Hard calloused hands, numbed by anticipation, easily crush through the scalding brittle outer layer of the charred shell before the outside edge of the thumb scarifies the husk away onto the red and white debris field, now peppered with erratics of burnt shell. In most cases, even under such force, the chestnut remains whole; a light, toxic yellow cerebrum which we push into sea salt. This outer saline coating crunches and opens up the tastebuds to the pastoral sweetness of the flowery interior of the fruit, as fragile and crumbling as fresh yeast.

They are toasted, burnt, some hard, some soft. In the worst cases precision in the peel is exchanged for clumsy haste and the result is a chestnut sea mine of nutty pulp and sharp fragmented shell. This can engage with the throat in a similar way as barbed wire plays across fiddle strings.

The Novello strikes me. For a red, it’s cool and curranty, familiar of late summer homemade wine. The kind of thing Ratty from Wind in The Willows would have made and bottled for the Tombola at one of Toad’s ghastly Spring Fairs. It’s pleasant and clean. I feel it should be drunk out a pewter tankard and come with a hangover free guarantee for the next day. It’s refreshing, which is what I always want in a wine as wine really must be “neckable”. I appreciate that the chattering classes may like to linger over one or two thimbles of wine, savouring and tasting the ethereal merits of an amber pinot Beaujolais Margeaux 1066 or whatever. I’m not sure this wine suits that scene? Foods basic role is to fill and liquid is to refresh. I could drink this all night until it pours out my ears.

For a moment, I realise that the usual chaotic state of our little Italian restaurant has been becalmed by the wine. This is a moment they have all waited for throughout the year, the first young wine taken cold at three weeks old, alongside a new crop of chestnuts all hot, spiky, caramel and woodland fires. It’s the closest an Italian might get to that horribly cosy word “Hygge”, that insufferable Danish law of fluffy socks, open fires, candle light and enforced ennui. Barely a word has passed and this 20 minute moment has been savoured for a lifetime in every nip of the wine and broken shell.

This is “La Bella Vita” transformed, reinvented and soothed for the darker cold months and it’s what every Italian restaurant from Galashiels to Gloucester should be demanding their customers momentarily engage with from October to the end of November. The parasols and passageta are over, ask for Novello, fire, chestnut and Marlborough Lights.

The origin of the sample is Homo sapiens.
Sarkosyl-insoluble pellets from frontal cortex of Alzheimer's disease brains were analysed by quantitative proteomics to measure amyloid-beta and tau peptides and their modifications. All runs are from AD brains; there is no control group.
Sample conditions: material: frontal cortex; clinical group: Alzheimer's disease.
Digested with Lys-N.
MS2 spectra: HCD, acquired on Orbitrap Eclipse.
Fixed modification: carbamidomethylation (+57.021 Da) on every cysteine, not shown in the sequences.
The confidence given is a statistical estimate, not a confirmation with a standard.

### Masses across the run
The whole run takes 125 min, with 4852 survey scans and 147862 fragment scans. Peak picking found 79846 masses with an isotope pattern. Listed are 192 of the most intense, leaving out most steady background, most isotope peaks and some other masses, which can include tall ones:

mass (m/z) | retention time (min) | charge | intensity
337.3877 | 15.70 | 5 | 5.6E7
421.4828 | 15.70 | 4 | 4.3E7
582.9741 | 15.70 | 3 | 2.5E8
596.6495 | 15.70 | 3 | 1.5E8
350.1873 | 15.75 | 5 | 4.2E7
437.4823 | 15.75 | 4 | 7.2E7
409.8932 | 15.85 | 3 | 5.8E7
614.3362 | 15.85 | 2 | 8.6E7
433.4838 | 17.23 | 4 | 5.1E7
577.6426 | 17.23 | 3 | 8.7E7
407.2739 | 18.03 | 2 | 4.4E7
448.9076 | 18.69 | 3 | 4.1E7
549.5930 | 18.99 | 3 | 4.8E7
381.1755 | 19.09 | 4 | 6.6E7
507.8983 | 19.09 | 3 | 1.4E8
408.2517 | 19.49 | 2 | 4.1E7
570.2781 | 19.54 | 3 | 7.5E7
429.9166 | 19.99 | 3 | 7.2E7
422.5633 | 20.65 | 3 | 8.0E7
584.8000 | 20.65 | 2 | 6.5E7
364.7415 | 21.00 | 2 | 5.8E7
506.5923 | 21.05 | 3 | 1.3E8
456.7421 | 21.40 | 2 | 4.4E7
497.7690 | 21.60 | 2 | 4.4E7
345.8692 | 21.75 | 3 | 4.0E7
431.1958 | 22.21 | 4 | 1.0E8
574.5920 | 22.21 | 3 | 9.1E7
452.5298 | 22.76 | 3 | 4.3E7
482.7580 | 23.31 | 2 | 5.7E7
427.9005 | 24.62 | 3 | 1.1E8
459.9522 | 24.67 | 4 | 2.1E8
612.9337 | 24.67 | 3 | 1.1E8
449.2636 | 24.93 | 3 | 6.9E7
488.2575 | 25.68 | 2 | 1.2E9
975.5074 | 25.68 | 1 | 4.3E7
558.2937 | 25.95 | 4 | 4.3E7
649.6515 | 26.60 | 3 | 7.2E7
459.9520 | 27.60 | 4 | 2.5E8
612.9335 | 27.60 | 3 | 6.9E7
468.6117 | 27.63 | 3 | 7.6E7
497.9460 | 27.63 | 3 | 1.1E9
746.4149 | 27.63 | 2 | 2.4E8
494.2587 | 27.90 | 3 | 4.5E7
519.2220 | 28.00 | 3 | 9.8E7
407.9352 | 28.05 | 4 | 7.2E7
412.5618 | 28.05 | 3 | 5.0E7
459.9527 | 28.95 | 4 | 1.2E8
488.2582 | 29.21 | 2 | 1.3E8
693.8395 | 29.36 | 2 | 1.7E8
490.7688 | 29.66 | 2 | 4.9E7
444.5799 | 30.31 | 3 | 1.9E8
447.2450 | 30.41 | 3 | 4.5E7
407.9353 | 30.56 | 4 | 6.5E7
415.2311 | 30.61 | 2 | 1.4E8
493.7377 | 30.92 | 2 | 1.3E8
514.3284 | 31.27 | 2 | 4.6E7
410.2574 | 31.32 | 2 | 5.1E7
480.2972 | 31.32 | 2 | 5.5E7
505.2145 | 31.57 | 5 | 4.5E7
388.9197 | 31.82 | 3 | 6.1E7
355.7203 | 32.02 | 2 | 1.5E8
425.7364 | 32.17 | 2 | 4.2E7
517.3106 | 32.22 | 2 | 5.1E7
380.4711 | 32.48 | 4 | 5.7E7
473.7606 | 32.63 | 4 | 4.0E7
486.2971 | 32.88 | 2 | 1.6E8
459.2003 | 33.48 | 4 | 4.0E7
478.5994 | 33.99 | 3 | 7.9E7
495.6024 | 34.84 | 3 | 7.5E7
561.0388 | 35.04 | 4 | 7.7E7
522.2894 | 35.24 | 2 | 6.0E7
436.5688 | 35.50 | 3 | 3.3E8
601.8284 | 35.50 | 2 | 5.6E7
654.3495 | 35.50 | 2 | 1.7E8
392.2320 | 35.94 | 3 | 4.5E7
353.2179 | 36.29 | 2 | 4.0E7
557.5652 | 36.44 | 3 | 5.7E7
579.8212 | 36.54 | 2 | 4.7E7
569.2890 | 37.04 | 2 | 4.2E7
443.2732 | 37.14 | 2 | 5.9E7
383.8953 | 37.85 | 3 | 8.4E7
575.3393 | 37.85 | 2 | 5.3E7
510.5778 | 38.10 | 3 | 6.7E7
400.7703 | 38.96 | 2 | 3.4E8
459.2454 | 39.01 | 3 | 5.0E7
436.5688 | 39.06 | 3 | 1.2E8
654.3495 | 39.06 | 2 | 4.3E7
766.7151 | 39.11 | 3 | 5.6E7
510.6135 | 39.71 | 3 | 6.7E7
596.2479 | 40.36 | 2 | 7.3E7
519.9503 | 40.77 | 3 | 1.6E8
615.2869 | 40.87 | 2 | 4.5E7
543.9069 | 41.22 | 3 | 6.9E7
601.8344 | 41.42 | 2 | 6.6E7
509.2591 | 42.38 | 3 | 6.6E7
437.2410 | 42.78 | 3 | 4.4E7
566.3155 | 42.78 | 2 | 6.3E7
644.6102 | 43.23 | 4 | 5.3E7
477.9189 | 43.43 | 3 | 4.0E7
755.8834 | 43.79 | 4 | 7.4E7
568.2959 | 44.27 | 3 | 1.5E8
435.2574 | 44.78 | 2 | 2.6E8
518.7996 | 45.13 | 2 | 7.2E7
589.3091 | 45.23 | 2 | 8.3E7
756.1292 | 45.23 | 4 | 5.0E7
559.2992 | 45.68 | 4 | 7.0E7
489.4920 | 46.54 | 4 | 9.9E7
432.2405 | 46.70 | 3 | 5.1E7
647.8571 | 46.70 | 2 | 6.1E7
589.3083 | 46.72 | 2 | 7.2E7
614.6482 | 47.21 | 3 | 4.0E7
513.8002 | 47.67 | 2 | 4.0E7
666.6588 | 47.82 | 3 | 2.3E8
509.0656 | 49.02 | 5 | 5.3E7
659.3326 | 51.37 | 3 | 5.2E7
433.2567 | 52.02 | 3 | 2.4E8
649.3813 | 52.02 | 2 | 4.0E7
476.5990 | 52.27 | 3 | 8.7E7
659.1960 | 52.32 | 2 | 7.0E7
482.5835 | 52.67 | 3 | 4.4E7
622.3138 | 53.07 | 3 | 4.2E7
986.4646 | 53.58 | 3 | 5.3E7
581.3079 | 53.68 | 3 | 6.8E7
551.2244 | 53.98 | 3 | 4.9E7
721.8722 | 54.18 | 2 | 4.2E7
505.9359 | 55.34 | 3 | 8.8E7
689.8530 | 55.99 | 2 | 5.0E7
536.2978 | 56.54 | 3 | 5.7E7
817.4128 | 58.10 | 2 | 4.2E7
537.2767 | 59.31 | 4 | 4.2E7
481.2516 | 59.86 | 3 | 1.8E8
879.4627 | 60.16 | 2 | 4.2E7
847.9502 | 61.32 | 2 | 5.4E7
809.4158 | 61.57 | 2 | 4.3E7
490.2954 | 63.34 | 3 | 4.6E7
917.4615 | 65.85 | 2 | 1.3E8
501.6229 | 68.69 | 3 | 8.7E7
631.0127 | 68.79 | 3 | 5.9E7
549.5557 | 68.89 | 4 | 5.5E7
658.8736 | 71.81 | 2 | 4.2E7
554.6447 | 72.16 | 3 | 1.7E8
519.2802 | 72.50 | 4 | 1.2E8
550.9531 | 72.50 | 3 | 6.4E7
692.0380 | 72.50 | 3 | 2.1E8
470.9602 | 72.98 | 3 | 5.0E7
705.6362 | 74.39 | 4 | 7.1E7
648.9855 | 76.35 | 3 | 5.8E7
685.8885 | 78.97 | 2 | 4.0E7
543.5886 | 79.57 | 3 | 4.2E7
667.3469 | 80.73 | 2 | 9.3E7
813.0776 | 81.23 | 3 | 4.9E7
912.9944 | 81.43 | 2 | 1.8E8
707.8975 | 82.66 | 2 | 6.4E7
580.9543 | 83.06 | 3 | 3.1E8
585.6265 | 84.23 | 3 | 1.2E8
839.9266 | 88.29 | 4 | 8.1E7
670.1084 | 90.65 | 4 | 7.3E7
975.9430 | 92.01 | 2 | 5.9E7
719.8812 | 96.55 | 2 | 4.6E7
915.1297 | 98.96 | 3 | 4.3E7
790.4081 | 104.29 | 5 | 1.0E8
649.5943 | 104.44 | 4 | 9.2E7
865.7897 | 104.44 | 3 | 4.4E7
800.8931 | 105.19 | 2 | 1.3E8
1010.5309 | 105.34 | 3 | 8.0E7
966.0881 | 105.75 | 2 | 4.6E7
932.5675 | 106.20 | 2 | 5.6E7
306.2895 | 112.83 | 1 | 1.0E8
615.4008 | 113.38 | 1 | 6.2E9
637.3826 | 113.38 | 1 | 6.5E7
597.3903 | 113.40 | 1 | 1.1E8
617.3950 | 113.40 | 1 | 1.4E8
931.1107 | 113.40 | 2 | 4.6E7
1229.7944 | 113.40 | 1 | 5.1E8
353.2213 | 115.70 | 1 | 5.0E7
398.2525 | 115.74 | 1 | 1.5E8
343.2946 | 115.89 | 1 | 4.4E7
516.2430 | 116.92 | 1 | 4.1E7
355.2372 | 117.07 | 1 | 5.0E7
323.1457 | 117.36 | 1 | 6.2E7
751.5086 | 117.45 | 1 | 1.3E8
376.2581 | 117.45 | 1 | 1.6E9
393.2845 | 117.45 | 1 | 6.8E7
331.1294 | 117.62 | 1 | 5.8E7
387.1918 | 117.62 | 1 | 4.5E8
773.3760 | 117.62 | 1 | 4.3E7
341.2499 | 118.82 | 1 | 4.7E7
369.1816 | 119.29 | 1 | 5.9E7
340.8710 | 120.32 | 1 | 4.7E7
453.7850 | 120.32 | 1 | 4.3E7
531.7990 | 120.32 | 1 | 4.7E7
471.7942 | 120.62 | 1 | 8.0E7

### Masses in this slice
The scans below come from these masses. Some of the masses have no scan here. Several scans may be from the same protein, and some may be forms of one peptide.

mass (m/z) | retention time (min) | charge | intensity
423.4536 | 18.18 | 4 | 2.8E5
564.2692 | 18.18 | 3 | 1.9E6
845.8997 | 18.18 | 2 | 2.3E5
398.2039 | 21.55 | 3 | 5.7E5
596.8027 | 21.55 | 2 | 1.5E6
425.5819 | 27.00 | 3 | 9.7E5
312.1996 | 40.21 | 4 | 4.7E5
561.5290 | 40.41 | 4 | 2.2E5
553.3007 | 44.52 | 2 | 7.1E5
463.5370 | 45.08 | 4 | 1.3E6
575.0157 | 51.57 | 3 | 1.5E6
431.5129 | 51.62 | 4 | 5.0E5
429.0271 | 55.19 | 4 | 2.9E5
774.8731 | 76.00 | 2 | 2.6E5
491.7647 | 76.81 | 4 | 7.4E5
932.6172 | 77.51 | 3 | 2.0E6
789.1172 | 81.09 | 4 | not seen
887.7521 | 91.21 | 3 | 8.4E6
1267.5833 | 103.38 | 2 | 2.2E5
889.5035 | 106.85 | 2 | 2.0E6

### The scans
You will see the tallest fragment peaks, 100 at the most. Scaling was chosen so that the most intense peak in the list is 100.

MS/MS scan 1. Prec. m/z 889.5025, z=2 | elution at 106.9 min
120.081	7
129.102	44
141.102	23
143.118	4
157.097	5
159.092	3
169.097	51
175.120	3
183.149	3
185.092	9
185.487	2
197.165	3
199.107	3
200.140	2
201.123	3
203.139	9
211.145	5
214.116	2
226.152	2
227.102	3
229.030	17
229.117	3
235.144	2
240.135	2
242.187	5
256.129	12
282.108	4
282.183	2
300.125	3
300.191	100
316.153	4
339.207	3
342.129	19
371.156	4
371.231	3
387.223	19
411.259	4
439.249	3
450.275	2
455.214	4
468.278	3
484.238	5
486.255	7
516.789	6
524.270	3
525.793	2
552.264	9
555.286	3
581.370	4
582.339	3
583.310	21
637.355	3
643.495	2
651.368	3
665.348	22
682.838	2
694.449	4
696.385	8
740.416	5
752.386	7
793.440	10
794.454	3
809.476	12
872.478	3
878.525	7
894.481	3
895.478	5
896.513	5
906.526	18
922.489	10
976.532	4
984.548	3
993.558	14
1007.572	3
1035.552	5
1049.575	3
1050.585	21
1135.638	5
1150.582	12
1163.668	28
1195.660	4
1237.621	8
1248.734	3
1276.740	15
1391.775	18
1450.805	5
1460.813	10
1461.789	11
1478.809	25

The door swings open and my accomplices brace themselves for the teeth of a London draft. It’s a family, a family walk in at 17:55; buggies, babies, leaves stuck to the sole of a child’s shoe via the sticky medium of dog toffee. It’s everything the boss would turf out into the street on a normal night. If the Holy Trinity turned up in a simillar state, donkey of course subbed for a Silver Cross, I imagine they would receive the blunt end of a Sardinian curse. But strangely not tonight. The Novello and chestnut has calmed the savage beast and very shortly he is there, attending to their table with bowls of chestnuts and slightly chilled, complimentary Novello. I imagine they will be back, and come next Autumn, so will the wine.

Motor City and Mort… followed by Picci

Italian Americans are responsible for all manner of minor, cross-cultural disgraces; Spaghetti and meatballs, chicken parmigaaan and most of the cast of Jersey Shore. However their early experiences in the new world and its seemingly never ending supply of meats, cheese, sweets and booze, left a few hybrid diaspora dishes that could never have happened in the relative poverty of the old country

A couple of years ago I was asked to come up with a dish for BBC Children in Need’s Carfest Festival. It was, I assumed, a simple enough brief; two recipes to fit a 45 minute slot, that was until my PA told me they were looking for some kind of car/automobile twist. Now I like cars; I like how you can wedge yourself firmly into the passengers seat off a Golf and catch a good hours kip, the little illuminated horse that appears on the pavement when you open the door of a mustang, or how a Fiat Punto retains its street cred even when its spent a lifetime taking more of a battering than a sub average boxer. I am not the kind of person however who knows what “Torque” is and always lament the fact that there are no horses actually involved in horsepower. If you show me a top of the range Ferrari, Im most likely to compliment the choice of magic tree.  I had to turn to history to find the perfect dish.